Remember the dream that the prophet Daniel will interpret for Nebuchadnezzar: the great worldly powers are a statue of declining value – gold, silver, bronze, iron, and clay – but there comes “a rock cut out, but not by human hands”, which “struck the statue” and so “became a huge mountain and filled the whole earth” (Daniel 2:34-35). This rock, says Daniel, becomes a mountain because “in the times of those kings, the God of heaven will set up a kingdom that will never be destroyed”, which “will crush all those kingdoms and bring them to an end, but it will itself endure forever” (Daniel 2:44) – and as Christ, the great Rock, himself said during the days of his earthly ministry, “the kingdom of God has come upon you” (Matthew 12:28). The Mountain is Christ, expanding his kingdom throughout the whole earth: he is the true Mount Zion, the highest of mountains, exalted above all the hills of our petty idols and vain desires.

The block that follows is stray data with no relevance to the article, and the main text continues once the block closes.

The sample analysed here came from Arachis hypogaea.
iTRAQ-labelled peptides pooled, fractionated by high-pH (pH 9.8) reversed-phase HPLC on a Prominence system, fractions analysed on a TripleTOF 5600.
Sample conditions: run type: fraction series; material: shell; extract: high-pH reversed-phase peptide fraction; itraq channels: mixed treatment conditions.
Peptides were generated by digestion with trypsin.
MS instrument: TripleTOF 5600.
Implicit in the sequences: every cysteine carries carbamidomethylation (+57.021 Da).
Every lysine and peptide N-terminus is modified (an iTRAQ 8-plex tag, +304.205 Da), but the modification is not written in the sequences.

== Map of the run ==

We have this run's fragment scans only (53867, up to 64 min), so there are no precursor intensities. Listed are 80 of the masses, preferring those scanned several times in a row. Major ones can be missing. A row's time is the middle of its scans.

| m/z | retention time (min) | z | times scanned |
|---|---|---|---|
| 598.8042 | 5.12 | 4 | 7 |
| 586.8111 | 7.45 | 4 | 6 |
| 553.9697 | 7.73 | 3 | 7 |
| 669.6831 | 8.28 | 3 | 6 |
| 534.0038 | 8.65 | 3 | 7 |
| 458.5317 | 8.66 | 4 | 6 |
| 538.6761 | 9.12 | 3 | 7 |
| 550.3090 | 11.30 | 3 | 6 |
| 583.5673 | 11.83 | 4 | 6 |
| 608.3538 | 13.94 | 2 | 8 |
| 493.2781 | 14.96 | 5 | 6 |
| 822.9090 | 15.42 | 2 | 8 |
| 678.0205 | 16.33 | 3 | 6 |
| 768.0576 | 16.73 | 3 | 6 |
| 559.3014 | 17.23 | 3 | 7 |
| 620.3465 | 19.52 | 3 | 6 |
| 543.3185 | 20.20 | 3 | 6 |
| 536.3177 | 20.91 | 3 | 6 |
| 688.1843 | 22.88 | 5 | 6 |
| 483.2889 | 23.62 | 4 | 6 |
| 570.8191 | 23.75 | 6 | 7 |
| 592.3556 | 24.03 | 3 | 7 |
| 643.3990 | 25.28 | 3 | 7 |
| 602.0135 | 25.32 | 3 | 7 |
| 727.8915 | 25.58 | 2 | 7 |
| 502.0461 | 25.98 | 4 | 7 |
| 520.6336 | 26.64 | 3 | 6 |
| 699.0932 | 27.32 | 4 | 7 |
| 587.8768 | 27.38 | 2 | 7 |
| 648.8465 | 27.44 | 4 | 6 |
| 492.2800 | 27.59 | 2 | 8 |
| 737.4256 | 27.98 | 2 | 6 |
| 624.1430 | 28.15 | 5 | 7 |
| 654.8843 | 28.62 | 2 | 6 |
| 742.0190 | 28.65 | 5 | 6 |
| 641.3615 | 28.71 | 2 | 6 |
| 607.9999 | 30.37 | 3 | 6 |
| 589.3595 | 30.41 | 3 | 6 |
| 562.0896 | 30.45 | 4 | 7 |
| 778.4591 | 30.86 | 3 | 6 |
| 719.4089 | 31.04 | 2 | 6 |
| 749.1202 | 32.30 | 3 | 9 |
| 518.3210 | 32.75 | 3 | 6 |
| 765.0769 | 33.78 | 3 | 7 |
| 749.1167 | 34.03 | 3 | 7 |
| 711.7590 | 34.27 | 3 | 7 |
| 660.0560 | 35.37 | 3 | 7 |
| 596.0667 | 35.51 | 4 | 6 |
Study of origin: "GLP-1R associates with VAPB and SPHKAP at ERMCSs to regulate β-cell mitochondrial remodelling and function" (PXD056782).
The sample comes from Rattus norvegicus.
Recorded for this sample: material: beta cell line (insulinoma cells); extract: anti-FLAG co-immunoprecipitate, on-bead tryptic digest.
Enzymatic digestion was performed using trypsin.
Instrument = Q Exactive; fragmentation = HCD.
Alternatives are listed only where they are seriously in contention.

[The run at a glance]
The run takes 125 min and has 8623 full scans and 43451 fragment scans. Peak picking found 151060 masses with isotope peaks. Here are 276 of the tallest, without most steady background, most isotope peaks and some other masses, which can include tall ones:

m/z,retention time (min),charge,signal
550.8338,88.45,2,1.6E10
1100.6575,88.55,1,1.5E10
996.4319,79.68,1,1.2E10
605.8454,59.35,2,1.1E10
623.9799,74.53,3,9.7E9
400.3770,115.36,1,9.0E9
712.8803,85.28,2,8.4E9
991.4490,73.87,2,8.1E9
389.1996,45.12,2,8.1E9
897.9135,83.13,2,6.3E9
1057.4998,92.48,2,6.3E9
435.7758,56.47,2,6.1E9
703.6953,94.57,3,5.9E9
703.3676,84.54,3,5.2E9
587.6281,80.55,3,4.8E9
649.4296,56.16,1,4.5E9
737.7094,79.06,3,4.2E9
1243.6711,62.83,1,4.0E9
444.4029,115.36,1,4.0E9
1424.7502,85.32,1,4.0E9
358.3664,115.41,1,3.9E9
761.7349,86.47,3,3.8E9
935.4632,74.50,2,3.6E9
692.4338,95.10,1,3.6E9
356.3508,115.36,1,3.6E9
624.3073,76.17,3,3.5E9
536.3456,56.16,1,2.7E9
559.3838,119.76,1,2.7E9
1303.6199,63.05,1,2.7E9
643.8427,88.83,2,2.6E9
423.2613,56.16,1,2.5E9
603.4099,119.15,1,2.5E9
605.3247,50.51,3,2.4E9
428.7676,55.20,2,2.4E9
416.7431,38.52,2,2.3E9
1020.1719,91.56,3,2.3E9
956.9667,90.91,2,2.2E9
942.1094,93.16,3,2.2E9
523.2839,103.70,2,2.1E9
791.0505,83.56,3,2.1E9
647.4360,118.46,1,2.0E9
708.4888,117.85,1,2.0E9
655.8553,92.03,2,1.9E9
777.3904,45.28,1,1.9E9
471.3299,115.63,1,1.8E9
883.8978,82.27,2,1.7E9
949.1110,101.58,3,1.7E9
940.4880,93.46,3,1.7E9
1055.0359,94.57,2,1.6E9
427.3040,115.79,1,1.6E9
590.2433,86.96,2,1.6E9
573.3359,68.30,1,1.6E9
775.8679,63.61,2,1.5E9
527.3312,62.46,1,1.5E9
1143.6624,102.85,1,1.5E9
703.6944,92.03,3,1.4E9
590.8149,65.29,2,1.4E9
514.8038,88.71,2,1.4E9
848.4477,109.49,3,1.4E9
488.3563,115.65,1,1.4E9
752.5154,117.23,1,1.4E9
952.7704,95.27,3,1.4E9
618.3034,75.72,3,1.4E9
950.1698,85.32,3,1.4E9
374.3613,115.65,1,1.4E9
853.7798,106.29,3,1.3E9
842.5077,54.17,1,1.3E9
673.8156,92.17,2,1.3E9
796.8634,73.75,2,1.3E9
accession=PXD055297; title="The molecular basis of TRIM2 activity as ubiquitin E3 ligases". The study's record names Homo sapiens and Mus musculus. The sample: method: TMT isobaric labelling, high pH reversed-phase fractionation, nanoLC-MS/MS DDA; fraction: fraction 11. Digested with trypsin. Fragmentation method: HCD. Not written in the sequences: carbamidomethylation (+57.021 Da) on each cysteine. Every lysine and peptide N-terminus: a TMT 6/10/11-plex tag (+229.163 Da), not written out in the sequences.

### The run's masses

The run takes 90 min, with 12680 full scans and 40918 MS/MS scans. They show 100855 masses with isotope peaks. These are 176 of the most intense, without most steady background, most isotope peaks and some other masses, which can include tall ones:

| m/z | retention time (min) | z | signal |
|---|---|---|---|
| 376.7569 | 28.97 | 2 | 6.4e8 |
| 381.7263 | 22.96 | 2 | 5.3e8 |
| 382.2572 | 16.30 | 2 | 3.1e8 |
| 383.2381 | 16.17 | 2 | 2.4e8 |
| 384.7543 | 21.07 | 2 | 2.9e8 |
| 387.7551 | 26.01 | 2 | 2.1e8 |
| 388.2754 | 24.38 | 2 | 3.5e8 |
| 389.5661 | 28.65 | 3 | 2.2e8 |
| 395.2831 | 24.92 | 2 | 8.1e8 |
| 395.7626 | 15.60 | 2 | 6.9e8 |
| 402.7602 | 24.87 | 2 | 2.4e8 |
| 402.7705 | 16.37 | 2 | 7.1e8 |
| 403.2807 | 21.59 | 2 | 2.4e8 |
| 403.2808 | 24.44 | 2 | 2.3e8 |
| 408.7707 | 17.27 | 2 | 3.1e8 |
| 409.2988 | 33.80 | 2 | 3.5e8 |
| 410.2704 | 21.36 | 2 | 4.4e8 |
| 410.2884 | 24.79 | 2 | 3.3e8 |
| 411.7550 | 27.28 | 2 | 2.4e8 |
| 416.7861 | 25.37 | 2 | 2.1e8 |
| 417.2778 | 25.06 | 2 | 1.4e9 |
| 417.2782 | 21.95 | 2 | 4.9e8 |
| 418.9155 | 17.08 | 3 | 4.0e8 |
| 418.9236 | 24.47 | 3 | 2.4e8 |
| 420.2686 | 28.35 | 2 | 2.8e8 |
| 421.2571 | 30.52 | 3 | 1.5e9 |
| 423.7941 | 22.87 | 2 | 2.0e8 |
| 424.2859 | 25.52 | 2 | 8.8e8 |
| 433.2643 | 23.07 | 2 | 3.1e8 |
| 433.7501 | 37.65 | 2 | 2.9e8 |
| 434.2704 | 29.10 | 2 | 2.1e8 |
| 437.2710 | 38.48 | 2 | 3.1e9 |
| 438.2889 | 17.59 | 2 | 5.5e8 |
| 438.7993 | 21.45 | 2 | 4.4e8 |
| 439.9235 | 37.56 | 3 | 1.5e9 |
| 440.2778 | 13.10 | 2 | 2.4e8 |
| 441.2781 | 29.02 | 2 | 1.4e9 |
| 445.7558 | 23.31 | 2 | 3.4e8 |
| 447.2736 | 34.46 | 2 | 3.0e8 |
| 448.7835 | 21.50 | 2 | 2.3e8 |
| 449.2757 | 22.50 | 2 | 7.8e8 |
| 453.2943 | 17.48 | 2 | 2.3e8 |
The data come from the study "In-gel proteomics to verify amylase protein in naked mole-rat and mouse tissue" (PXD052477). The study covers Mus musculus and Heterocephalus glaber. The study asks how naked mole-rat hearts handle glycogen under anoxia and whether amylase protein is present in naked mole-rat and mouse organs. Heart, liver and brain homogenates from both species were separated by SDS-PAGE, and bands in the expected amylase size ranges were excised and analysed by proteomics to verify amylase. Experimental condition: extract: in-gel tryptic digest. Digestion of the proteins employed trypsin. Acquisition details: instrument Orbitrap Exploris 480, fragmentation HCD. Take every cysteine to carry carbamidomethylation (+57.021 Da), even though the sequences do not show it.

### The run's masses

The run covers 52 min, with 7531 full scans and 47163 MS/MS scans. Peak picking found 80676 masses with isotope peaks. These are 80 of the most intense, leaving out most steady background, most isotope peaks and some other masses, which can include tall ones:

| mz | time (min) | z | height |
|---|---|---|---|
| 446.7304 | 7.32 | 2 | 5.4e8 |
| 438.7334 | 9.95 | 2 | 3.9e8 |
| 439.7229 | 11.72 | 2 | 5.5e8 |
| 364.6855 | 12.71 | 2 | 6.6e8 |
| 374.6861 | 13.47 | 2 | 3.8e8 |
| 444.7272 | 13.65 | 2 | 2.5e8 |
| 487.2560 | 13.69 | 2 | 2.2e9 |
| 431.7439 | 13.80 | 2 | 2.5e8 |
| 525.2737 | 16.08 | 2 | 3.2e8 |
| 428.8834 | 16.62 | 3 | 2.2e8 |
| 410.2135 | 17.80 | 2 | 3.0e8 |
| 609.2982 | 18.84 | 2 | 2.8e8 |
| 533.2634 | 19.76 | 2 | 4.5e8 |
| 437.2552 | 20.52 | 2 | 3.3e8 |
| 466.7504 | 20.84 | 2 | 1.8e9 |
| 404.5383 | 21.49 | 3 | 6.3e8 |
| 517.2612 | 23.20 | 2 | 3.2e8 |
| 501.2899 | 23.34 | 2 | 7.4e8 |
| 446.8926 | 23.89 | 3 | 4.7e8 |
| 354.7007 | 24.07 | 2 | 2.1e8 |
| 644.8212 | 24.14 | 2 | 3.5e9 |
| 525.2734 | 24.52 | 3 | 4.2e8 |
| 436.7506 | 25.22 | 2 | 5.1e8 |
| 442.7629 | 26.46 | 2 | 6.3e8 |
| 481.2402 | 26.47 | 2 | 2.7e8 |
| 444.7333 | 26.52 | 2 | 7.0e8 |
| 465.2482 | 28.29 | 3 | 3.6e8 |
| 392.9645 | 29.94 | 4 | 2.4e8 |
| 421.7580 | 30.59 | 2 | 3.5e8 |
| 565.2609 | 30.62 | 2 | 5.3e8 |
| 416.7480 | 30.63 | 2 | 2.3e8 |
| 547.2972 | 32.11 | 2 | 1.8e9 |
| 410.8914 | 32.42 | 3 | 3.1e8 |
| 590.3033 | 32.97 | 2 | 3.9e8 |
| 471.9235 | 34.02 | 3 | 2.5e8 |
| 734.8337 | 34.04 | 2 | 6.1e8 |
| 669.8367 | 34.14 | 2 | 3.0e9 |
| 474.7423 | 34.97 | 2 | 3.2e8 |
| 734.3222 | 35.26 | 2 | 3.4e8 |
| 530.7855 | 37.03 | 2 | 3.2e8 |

Jesus Christ, then, is the mountain of the LORD's temple – and is himself the cornerstone of that temple, in union with his people. As Paul says, “What agreement is there between the temple of God and idols? For we are the temple of the living God” (2 Corinthians 6:16).  Paul asks, “Don't you know that you yourselves are God's temple and that God's Spirit dwells in your midst?” (1 Corinthians 3:16).  But it is only in Jesus Christ that “the whole building is joined together and rises to become a holy temple in the Lord” (Ephesians 2:21). Peter also testifies that, along with the great living Stone who is Christ, we “like living stones are being built into a temple of the Spirit” (1 Peter 2:5).